Functional genomic screens for novel metastasis suppressor genes in breast and prostate cancer models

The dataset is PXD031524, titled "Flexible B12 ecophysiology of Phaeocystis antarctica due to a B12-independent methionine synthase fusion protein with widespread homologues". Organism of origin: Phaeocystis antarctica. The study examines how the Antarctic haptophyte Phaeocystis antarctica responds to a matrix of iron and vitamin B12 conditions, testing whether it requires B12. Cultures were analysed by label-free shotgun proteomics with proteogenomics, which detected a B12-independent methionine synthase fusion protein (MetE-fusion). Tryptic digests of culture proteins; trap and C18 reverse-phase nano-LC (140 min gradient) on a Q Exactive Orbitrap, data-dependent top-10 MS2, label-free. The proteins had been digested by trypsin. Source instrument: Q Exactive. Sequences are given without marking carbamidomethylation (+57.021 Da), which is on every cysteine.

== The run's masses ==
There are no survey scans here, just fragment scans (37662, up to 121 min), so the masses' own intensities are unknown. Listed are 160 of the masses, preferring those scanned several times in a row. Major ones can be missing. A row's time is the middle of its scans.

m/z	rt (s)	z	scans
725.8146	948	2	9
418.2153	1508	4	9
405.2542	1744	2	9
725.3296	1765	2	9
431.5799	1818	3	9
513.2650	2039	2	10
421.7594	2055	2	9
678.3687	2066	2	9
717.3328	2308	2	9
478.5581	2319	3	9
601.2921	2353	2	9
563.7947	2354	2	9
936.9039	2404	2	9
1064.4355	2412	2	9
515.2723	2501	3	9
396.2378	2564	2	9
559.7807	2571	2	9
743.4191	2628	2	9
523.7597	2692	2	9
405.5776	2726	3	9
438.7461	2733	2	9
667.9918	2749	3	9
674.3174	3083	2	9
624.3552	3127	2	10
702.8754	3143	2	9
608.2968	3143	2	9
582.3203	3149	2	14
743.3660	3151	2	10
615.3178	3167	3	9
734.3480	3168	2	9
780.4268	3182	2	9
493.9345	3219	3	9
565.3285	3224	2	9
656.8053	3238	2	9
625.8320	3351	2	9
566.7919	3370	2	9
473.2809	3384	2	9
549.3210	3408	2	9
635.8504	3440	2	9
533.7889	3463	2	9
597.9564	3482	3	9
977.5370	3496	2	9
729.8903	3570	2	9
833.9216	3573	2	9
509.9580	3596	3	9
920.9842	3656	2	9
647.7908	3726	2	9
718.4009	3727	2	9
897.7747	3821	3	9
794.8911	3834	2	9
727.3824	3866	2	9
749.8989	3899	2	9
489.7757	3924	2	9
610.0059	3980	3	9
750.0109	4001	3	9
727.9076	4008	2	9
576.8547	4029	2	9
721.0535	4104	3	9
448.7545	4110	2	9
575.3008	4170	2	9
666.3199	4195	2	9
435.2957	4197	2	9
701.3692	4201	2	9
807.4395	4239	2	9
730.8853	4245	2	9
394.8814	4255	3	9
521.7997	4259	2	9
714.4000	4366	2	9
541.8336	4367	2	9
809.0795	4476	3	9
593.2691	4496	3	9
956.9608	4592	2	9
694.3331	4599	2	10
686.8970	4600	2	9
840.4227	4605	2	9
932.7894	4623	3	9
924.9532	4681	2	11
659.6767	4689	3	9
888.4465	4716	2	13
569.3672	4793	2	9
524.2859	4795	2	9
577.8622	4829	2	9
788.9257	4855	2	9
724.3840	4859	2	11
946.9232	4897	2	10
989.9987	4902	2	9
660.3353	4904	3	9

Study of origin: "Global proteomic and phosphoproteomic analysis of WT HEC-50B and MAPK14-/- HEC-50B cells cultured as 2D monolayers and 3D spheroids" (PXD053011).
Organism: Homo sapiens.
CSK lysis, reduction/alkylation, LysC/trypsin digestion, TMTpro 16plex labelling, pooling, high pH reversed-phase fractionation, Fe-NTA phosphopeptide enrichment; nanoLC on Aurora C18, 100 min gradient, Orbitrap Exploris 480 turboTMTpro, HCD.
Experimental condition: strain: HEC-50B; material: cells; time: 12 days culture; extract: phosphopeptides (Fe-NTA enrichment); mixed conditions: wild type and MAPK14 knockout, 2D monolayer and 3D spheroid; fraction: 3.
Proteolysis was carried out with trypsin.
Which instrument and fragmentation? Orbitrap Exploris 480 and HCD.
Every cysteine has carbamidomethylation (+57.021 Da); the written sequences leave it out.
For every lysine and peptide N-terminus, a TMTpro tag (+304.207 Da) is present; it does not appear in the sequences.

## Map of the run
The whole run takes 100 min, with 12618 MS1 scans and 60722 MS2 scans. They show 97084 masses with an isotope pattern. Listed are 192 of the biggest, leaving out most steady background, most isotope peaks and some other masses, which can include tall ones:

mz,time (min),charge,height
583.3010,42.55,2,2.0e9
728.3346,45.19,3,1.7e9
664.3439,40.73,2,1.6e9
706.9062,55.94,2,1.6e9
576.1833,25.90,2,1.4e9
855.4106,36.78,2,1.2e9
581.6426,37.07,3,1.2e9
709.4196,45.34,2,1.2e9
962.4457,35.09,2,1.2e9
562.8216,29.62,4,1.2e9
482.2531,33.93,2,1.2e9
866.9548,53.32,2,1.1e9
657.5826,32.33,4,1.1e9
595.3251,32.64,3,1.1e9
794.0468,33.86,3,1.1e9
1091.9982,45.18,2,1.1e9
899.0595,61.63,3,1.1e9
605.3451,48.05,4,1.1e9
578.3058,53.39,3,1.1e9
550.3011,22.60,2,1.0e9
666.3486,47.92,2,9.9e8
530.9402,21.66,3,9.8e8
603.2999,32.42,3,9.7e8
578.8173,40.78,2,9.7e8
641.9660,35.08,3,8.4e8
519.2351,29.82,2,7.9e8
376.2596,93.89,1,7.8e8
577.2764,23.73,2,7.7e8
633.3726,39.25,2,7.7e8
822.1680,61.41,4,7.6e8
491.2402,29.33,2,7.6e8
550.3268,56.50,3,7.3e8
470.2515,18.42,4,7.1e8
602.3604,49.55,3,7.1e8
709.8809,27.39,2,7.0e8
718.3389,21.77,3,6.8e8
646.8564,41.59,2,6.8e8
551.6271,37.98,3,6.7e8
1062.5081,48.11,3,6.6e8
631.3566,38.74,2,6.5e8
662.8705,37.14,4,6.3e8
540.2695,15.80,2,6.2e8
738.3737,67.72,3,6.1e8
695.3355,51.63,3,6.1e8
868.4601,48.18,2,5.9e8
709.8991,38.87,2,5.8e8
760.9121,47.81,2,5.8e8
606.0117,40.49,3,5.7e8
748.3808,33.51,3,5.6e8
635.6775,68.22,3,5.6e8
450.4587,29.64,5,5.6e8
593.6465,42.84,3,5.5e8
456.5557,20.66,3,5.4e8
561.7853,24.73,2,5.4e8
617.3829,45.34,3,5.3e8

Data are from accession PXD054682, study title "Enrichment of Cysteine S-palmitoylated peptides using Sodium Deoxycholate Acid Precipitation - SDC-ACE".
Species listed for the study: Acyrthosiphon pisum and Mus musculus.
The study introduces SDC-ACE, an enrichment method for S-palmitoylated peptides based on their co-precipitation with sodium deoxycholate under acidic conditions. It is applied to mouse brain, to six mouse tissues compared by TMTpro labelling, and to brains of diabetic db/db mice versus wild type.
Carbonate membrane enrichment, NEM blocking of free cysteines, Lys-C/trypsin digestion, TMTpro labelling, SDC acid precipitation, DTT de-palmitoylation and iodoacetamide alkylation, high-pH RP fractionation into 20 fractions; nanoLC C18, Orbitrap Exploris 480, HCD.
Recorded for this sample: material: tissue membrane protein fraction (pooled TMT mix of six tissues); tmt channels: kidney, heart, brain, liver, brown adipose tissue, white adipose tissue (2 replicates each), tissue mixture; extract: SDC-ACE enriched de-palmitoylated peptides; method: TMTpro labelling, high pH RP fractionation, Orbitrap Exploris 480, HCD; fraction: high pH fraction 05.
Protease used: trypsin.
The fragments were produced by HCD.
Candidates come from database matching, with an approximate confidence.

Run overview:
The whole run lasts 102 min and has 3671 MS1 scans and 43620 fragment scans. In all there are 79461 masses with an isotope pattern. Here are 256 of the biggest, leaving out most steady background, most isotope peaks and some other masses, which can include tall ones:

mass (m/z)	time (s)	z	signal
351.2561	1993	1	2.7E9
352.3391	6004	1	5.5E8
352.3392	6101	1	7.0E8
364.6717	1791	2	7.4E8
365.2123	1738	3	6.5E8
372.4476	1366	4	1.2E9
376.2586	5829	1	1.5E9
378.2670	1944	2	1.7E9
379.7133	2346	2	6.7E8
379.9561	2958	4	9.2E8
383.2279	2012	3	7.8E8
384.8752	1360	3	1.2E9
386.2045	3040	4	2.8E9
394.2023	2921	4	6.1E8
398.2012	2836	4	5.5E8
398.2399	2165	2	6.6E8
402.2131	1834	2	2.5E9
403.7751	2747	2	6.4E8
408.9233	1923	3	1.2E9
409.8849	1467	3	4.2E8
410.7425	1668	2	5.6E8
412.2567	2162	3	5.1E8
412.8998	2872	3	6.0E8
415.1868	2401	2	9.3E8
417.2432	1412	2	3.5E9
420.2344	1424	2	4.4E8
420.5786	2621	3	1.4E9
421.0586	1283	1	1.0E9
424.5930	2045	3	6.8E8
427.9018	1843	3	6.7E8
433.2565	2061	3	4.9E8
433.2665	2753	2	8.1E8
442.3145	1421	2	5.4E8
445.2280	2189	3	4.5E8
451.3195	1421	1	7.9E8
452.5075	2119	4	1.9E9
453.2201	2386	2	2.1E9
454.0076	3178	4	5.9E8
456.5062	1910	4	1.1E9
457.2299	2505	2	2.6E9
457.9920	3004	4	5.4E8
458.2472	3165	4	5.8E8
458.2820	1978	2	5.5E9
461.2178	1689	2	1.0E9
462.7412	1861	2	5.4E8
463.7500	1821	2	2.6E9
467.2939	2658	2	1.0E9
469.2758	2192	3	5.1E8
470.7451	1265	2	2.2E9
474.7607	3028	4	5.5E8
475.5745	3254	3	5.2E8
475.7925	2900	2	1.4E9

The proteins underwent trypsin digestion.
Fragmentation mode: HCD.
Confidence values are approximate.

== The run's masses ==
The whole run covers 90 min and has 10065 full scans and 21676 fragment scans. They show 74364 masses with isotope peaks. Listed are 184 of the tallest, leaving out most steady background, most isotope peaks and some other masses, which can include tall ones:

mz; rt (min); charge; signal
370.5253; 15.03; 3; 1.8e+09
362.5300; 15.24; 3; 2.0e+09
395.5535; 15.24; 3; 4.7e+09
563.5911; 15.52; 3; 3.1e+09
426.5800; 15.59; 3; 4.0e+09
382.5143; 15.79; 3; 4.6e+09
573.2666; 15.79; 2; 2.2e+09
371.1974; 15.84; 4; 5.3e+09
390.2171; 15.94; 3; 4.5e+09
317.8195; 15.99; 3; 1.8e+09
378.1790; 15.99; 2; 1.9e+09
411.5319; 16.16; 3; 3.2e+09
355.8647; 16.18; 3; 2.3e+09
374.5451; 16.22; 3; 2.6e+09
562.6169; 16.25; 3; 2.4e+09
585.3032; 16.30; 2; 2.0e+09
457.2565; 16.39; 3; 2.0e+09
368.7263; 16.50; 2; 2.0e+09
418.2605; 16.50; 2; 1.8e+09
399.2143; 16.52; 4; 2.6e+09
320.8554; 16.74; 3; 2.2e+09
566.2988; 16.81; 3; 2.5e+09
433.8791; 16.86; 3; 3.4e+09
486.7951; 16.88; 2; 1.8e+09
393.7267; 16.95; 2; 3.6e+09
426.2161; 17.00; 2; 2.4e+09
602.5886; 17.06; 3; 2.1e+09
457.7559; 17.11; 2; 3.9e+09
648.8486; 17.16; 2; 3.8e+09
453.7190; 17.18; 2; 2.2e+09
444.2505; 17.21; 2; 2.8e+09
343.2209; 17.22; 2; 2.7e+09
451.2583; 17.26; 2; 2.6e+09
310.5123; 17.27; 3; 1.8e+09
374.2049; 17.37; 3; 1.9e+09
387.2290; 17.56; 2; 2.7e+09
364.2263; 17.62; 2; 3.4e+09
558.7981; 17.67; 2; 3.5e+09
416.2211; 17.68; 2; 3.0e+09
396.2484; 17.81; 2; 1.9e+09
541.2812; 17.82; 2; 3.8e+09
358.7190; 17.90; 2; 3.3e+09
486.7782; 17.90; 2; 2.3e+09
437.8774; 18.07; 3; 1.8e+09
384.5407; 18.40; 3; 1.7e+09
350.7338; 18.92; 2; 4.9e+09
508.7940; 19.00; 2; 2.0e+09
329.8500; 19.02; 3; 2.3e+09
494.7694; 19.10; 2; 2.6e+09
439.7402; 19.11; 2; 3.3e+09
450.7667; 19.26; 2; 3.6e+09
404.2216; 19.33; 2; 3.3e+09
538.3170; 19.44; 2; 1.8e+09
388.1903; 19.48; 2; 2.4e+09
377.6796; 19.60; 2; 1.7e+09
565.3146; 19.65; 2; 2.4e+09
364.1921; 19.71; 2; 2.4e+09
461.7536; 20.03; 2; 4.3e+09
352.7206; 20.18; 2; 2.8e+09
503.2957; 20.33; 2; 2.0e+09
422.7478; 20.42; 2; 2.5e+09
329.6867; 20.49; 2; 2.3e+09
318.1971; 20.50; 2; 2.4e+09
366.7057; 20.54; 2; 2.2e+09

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Metastasis is the predominant cause of mortality in many cancers, including prostate and breast cancers. With a substantial number of men and women being diagnosed with these cancers each year in the United States, there is a need for effective methods to rapidly identify key regulators of the metastatic cascade that can subsequently be employed in diagnostic, prognostic, and therapeutic applications. This has become increasingly important as we come to understand that many metastatic events occur earlier in disease progression than originally thought. Functional genomic screens have arisen as an effective means to rapidly screen for critical genes controlling a specified biology. Loss of function screens, such as RNAi libraries, are particularly useful for the identification of suppressor genes. We utilized genome-wide RNAi screens to identify negative regulators of metastasis, defined as metastasis suppressor genes, with in vivo and in vitro breast and prostate cancer models. We performed multiple screens assessing the individual contributions of genes in Matrigel invasion (T-47D), initial colonization of lungs by prostate cancer cells (LNCaP) in a mouse model, and complete metastasis from orthotopic tumor to distant metastases in vivo (LNCaP).